The Battle of Trafalgar

On October 21st, 1805, the English Navy squared off against the combined fleets of France and Spain near the Cape of Trafalgar in southern Spain.  Most historians would probably agree that this pivotal Napoleonic Era sea battle had little, if anything, to do with pottery history.  Those historians may be right, even though ceramic “hand grenades” – jars filled with burning oil – were used in the battle.  And, of course, gaining complete mastery of the seas could only help British dominance of the global pottery trade throughout the 19th century.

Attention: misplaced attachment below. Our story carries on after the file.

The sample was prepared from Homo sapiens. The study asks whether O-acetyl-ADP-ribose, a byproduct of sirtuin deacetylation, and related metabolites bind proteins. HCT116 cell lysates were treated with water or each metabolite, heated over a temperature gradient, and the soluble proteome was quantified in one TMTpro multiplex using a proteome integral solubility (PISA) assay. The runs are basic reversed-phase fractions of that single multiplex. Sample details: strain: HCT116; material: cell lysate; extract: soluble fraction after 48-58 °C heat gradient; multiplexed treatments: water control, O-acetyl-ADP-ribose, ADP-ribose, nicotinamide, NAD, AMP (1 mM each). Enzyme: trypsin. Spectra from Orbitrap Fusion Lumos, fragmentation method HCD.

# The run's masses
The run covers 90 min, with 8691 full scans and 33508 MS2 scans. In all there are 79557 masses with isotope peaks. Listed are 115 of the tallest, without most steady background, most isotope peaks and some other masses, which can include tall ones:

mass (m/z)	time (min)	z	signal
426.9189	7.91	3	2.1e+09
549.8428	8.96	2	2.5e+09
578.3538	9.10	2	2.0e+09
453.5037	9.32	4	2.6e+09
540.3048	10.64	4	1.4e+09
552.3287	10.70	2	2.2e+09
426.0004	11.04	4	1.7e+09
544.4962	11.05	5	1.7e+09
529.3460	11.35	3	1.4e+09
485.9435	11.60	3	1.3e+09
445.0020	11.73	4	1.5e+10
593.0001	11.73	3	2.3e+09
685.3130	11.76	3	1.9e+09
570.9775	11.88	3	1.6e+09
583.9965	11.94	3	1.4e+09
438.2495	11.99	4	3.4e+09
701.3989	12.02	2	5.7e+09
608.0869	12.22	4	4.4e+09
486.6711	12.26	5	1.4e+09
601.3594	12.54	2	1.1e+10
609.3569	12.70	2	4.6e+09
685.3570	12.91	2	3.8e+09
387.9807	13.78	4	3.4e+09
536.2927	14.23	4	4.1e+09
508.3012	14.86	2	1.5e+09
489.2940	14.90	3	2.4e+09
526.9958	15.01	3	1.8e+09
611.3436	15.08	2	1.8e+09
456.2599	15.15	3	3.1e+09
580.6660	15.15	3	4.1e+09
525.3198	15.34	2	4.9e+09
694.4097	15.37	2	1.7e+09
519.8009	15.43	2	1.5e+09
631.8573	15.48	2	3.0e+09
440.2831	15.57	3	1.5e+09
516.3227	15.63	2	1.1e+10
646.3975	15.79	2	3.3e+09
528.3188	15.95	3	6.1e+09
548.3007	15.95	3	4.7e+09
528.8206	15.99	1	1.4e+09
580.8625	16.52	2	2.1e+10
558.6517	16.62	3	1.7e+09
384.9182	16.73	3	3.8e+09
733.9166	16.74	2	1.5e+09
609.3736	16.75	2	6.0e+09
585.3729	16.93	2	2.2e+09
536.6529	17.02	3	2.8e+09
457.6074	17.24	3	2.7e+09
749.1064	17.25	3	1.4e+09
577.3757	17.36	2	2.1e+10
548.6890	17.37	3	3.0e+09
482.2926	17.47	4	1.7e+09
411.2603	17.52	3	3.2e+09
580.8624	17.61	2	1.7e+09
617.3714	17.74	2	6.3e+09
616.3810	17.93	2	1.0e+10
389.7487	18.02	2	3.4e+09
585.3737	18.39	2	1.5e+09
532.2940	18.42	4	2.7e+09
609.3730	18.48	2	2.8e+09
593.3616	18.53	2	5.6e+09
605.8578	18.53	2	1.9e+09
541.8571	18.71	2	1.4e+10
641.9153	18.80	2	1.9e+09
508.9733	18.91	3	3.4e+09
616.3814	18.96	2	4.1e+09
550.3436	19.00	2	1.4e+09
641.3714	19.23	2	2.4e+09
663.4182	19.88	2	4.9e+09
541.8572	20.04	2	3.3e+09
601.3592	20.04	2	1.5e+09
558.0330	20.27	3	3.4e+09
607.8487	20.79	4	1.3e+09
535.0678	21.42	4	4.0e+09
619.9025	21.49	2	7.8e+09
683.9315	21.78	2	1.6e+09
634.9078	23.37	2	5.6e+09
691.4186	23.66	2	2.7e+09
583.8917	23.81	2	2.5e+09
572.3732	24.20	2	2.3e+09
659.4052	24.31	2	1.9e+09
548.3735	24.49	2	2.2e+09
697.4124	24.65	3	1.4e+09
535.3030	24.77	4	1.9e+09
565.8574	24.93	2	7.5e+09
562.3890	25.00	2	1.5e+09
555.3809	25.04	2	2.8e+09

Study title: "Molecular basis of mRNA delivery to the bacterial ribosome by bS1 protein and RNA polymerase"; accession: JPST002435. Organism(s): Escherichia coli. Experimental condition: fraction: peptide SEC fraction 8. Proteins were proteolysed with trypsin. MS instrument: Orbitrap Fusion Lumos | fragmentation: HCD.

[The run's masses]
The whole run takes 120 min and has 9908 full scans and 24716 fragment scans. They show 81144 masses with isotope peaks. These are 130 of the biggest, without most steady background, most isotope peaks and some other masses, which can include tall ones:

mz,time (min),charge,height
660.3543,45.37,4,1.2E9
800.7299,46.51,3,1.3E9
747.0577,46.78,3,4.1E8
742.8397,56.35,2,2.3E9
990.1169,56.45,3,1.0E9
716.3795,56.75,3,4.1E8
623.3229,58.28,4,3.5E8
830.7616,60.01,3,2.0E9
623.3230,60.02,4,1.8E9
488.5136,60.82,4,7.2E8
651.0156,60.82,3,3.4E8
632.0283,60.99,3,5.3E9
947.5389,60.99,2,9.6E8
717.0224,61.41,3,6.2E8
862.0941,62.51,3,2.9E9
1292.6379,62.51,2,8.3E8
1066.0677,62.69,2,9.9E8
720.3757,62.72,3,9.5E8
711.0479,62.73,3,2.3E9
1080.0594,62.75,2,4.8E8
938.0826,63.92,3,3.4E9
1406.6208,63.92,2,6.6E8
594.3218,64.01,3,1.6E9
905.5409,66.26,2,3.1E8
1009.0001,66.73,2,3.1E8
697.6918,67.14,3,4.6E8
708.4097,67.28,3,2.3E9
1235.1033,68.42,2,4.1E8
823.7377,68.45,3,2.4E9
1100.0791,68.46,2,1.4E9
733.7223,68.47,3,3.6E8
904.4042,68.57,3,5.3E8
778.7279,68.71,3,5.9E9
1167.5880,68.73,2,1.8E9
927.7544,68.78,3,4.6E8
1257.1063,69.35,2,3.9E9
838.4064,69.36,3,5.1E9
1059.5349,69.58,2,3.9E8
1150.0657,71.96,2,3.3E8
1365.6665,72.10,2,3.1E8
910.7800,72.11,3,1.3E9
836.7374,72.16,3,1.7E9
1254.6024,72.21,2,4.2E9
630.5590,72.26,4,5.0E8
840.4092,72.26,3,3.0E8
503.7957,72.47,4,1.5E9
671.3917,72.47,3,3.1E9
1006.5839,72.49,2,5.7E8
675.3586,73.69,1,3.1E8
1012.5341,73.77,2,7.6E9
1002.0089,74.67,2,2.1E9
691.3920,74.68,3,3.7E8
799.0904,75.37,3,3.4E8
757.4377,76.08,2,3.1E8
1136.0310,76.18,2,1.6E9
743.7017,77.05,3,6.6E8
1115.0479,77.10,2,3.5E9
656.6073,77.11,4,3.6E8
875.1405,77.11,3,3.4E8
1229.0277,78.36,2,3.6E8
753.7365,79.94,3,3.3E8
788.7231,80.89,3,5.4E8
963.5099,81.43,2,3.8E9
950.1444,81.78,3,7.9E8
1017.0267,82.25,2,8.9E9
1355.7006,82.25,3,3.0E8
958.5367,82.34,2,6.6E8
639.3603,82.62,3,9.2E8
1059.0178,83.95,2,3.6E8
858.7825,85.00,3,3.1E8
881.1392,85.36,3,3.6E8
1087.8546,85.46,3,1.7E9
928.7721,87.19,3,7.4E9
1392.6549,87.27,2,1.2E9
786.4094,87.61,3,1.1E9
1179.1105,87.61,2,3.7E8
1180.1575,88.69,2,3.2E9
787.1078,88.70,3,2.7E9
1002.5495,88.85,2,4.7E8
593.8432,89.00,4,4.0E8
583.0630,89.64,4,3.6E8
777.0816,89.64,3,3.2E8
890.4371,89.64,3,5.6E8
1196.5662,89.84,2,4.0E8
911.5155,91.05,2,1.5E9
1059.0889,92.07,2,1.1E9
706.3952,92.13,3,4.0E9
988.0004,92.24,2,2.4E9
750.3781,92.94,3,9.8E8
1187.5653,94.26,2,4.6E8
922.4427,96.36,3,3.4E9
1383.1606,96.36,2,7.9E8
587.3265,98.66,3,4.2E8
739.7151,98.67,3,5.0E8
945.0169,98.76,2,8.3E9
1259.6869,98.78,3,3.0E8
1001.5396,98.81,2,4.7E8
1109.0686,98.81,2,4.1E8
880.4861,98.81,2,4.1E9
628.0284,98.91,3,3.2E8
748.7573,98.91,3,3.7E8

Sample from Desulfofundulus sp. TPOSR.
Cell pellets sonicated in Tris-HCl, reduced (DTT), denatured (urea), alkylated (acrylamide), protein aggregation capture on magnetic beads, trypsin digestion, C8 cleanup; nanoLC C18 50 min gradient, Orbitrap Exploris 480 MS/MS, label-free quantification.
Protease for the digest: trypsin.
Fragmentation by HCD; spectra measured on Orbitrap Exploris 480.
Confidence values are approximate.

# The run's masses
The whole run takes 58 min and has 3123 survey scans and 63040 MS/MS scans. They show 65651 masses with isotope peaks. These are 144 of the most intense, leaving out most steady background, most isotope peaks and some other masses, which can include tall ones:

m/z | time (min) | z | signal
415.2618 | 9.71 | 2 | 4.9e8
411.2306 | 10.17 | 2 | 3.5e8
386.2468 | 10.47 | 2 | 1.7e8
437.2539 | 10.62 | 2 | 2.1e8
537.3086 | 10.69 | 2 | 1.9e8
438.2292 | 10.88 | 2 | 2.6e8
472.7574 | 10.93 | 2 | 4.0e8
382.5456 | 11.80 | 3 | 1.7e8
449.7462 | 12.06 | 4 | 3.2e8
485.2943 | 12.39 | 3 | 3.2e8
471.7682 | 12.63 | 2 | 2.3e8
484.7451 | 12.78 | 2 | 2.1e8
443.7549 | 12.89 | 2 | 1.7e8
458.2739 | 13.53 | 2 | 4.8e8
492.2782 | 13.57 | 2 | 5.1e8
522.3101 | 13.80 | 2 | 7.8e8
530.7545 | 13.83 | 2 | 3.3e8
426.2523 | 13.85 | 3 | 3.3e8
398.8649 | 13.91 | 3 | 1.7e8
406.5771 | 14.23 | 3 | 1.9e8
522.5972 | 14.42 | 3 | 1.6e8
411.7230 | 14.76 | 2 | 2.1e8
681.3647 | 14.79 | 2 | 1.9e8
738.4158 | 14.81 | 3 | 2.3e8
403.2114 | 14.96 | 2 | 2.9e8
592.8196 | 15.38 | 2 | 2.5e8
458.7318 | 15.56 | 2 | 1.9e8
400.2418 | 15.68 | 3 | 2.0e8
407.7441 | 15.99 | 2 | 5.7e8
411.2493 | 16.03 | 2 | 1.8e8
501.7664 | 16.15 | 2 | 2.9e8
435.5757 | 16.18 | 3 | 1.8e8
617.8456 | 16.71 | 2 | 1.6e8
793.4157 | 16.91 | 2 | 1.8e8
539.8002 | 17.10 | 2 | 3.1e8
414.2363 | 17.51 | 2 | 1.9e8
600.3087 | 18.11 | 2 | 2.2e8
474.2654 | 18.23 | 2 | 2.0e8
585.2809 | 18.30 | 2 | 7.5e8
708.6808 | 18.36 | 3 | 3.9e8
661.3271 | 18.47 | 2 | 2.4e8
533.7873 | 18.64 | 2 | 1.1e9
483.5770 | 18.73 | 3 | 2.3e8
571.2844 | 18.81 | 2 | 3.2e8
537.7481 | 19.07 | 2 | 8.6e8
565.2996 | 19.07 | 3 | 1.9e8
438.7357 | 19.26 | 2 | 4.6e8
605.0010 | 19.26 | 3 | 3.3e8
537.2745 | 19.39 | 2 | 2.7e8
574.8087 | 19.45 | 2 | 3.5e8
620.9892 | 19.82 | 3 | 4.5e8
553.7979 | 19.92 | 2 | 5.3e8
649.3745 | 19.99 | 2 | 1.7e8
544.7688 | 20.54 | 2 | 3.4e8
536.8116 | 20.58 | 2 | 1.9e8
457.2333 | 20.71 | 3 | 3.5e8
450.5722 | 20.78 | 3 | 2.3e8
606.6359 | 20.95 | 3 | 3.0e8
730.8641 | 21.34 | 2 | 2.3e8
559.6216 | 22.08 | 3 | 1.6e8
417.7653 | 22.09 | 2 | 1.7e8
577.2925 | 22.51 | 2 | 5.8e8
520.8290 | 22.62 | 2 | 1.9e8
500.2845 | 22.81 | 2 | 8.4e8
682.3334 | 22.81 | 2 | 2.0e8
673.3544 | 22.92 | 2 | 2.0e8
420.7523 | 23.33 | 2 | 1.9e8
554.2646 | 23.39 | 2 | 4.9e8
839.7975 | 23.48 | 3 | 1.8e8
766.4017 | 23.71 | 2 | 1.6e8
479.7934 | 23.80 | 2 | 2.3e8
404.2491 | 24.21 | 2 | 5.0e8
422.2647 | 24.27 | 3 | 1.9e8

Nevertheless, to get an idea of what it must have been like for those hapless sailors, press-ganged into naval service in the early 1800’s – some of whom, surely, must have been from coastal pottery centers like Barnstable and Bidford in Devonshire – follow the video link below.  The entire sequence lasts about 4 minutes.  Be prepared for an initial minute long plot synopsis.  The film itself, though, is quite smashing!

http://www.youtube.com/watch?v=xwIWPdzjMdI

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One Response to “The Battle of Trafalgar”

  1. Arson, Politics and Pottery for the Masses | This Day in Pottery History Says:

    […] Royal Navy wasn’t aiming at potters per se.  Their operation was against the Sons of Liberty.  […]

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